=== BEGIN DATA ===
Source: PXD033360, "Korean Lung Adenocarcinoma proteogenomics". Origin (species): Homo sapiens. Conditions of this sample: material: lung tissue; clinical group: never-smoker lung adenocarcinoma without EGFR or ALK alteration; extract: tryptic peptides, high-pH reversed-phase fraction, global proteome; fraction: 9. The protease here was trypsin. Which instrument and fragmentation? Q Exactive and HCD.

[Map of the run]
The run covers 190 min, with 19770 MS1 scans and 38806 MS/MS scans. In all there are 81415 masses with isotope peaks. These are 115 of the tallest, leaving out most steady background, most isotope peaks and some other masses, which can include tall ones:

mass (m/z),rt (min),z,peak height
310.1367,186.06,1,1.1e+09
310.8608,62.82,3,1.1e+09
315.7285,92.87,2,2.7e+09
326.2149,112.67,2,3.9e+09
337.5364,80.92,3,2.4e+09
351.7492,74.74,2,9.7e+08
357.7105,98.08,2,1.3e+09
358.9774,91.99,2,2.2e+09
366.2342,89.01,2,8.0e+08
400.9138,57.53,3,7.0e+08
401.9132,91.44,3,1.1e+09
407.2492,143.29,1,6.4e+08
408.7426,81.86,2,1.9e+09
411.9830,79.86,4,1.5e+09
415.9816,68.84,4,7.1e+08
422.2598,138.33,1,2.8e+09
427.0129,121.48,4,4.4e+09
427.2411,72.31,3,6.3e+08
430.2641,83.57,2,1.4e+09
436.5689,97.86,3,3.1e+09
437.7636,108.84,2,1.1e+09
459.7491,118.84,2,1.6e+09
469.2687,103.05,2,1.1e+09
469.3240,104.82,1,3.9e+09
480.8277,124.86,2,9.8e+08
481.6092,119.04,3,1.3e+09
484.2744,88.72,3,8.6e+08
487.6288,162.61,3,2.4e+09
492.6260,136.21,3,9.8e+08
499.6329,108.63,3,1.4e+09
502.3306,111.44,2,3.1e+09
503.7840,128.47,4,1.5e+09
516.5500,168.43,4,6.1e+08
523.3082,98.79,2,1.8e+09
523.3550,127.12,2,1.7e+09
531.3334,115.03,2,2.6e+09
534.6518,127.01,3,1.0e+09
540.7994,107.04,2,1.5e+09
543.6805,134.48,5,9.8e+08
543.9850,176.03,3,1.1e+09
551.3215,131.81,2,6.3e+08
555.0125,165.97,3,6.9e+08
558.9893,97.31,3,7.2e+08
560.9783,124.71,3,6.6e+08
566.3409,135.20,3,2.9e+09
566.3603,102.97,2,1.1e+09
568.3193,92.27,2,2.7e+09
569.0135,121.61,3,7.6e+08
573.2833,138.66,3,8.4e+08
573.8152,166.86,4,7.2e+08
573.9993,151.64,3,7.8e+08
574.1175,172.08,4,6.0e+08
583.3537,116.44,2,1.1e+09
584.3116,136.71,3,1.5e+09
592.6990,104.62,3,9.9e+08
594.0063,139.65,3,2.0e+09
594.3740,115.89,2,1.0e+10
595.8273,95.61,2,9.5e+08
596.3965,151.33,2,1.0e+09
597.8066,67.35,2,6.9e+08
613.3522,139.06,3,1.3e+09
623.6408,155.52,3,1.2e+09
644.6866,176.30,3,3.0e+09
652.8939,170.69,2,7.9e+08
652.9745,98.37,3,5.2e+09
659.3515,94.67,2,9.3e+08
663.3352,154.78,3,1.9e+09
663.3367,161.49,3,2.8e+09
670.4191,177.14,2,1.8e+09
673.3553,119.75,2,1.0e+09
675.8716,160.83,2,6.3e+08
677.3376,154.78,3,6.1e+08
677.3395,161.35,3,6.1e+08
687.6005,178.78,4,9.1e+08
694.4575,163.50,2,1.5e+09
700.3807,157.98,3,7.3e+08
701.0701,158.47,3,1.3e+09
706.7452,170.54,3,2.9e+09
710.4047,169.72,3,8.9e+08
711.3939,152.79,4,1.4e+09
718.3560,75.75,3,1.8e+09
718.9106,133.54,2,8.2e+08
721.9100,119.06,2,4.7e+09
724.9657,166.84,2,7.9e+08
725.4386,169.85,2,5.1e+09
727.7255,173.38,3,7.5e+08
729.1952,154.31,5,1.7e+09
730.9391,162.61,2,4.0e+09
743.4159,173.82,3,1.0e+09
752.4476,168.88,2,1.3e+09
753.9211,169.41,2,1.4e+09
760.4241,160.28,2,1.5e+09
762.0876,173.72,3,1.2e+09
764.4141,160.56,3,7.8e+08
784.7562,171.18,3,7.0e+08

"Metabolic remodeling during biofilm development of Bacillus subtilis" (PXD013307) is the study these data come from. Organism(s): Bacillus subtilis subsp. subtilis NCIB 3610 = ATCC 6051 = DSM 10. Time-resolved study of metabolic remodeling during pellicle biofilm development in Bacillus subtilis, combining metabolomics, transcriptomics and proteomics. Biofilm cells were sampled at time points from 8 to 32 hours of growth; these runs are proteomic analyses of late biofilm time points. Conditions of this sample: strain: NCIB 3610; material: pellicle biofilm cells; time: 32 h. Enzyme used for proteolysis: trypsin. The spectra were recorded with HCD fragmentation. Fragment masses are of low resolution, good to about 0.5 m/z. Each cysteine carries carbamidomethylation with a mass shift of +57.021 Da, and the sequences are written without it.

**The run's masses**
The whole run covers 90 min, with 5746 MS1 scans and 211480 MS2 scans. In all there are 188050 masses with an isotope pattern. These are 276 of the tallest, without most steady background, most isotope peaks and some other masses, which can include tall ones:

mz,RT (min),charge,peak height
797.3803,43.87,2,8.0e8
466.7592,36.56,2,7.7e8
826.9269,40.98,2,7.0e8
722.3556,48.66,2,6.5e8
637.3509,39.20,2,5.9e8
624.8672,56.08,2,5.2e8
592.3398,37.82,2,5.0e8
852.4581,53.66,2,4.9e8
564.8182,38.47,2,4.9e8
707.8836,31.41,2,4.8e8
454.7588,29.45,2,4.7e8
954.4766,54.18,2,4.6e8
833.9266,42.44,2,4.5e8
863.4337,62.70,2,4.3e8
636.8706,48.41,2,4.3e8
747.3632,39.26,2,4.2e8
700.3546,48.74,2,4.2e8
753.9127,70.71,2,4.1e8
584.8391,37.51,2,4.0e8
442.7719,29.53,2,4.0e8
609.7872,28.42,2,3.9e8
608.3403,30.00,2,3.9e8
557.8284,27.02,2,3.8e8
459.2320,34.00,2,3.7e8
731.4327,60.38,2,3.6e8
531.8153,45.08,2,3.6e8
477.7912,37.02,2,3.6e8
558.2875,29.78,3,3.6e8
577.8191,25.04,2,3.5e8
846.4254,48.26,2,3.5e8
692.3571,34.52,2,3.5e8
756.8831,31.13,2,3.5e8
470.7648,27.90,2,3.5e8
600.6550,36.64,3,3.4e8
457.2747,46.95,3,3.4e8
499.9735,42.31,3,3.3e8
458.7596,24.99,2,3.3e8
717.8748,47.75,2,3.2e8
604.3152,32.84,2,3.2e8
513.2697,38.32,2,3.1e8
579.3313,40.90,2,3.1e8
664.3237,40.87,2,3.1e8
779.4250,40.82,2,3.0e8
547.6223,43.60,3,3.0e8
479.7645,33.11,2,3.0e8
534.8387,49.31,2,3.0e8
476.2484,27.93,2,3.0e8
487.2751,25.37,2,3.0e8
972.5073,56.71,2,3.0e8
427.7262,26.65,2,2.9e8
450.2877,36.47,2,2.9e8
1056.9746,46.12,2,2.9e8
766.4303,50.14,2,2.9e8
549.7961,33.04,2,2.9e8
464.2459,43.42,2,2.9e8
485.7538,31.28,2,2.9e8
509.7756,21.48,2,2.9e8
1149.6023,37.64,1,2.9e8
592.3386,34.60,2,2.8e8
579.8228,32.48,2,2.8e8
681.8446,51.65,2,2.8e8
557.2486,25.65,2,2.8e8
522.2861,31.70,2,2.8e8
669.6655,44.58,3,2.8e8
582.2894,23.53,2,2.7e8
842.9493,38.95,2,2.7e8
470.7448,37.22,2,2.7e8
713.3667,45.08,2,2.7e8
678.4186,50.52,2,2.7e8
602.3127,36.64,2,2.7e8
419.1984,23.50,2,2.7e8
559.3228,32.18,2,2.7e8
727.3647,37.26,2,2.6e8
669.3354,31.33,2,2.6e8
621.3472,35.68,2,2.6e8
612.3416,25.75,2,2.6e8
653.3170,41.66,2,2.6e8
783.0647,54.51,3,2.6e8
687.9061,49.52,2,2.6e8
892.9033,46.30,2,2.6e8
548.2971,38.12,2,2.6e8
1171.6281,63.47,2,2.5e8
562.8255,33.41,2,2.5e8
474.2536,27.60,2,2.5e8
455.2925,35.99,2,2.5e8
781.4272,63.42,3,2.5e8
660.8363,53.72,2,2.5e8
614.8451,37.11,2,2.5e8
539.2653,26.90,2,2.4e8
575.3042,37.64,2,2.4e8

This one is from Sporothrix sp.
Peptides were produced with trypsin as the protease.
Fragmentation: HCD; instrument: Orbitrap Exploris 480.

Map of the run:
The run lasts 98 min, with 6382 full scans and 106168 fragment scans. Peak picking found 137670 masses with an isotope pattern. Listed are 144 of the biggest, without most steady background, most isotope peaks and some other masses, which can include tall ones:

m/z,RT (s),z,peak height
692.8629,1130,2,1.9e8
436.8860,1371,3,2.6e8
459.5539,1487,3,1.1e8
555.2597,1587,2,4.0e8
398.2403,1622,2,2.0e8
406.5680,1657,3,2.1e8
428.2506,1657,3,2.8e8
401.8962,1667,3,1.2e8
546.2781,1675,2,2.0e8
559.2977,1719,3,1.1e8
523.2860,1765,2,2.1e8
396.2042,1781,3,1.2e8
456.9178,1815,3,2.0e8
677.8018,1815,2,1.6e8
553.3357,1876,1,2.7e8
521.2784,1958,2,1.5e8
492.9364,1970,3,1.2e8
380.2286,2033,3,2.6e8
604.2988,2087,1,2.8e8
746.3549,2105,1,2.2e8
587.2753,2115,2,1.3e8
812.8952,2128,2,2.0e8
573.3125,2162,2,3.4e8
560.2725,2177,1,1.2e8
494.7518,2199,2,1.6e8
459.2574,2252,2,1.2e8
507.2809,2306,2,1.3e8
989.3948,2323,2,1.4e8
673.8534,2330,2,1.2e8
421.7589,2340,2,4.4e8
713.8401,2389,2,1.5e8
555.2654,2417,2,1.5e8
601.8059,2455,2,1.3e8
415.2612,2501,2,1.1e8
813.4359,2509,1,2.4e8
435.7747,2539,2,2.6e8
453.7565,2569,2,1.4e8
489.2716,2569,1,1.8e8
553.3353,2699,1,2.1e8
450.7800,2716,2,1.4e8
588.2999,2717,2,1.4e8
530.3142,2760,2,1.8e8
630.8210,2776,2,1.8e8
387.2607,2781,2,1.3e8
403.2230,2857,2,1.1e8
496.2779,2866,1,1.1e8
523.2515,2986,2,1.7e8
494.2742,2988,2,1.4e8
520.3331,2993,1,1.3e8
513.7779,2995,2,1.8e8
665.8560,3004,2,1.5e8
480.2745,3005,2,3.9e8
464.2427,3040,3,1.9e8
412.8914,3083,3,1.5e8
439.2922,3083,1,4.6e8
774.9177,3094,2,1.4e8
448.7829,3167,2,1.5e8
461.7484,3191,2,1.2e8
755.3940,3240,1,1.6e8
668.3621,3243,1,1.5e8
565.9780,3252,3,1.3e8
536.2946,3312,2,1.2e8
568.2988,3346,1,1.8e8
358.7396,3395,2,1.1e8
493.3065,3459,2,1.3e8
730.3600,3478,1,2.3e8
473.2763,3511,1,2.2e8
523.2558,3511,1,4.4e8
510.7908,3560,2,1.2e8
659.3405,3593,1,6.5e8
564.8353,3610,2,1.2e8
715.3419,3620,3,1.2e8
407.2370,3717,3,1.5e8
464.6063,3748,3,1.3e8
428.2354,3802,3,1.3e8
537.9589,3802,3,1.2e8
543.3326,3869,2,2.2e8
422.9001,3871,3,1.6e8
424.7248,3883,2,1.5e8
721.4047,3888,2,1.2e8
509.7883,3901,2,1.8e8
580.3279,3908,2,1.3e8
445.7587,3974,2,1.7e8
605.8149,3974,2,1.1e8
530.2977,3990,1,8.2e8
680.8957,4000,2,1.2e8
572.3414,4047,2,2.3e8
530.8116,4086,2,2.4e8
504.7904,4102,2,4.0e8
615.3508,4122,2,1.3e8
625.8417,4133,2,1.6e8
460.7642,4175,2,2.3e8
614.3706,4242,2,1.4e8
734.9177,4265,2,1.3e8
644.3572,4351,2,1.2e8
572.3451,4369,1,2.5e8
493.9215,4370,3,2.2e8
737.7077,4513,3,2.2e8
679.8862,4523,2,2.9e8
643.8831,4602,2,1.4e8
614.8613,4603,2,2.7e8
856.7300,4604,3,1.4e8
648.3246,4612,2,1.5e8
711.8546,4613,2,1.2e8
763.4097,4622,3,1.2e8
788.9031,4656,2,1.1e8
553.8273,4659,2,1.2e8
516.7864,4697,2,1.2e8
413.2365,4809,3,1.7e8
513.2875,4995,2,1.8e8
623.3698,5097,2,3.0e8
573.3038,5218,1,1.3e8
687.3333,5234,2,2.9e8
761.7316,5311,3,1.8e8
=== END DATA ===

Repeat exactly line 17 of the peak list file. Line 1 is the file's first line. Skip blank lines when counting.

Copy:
408.7426,81.86,2,1.9e+09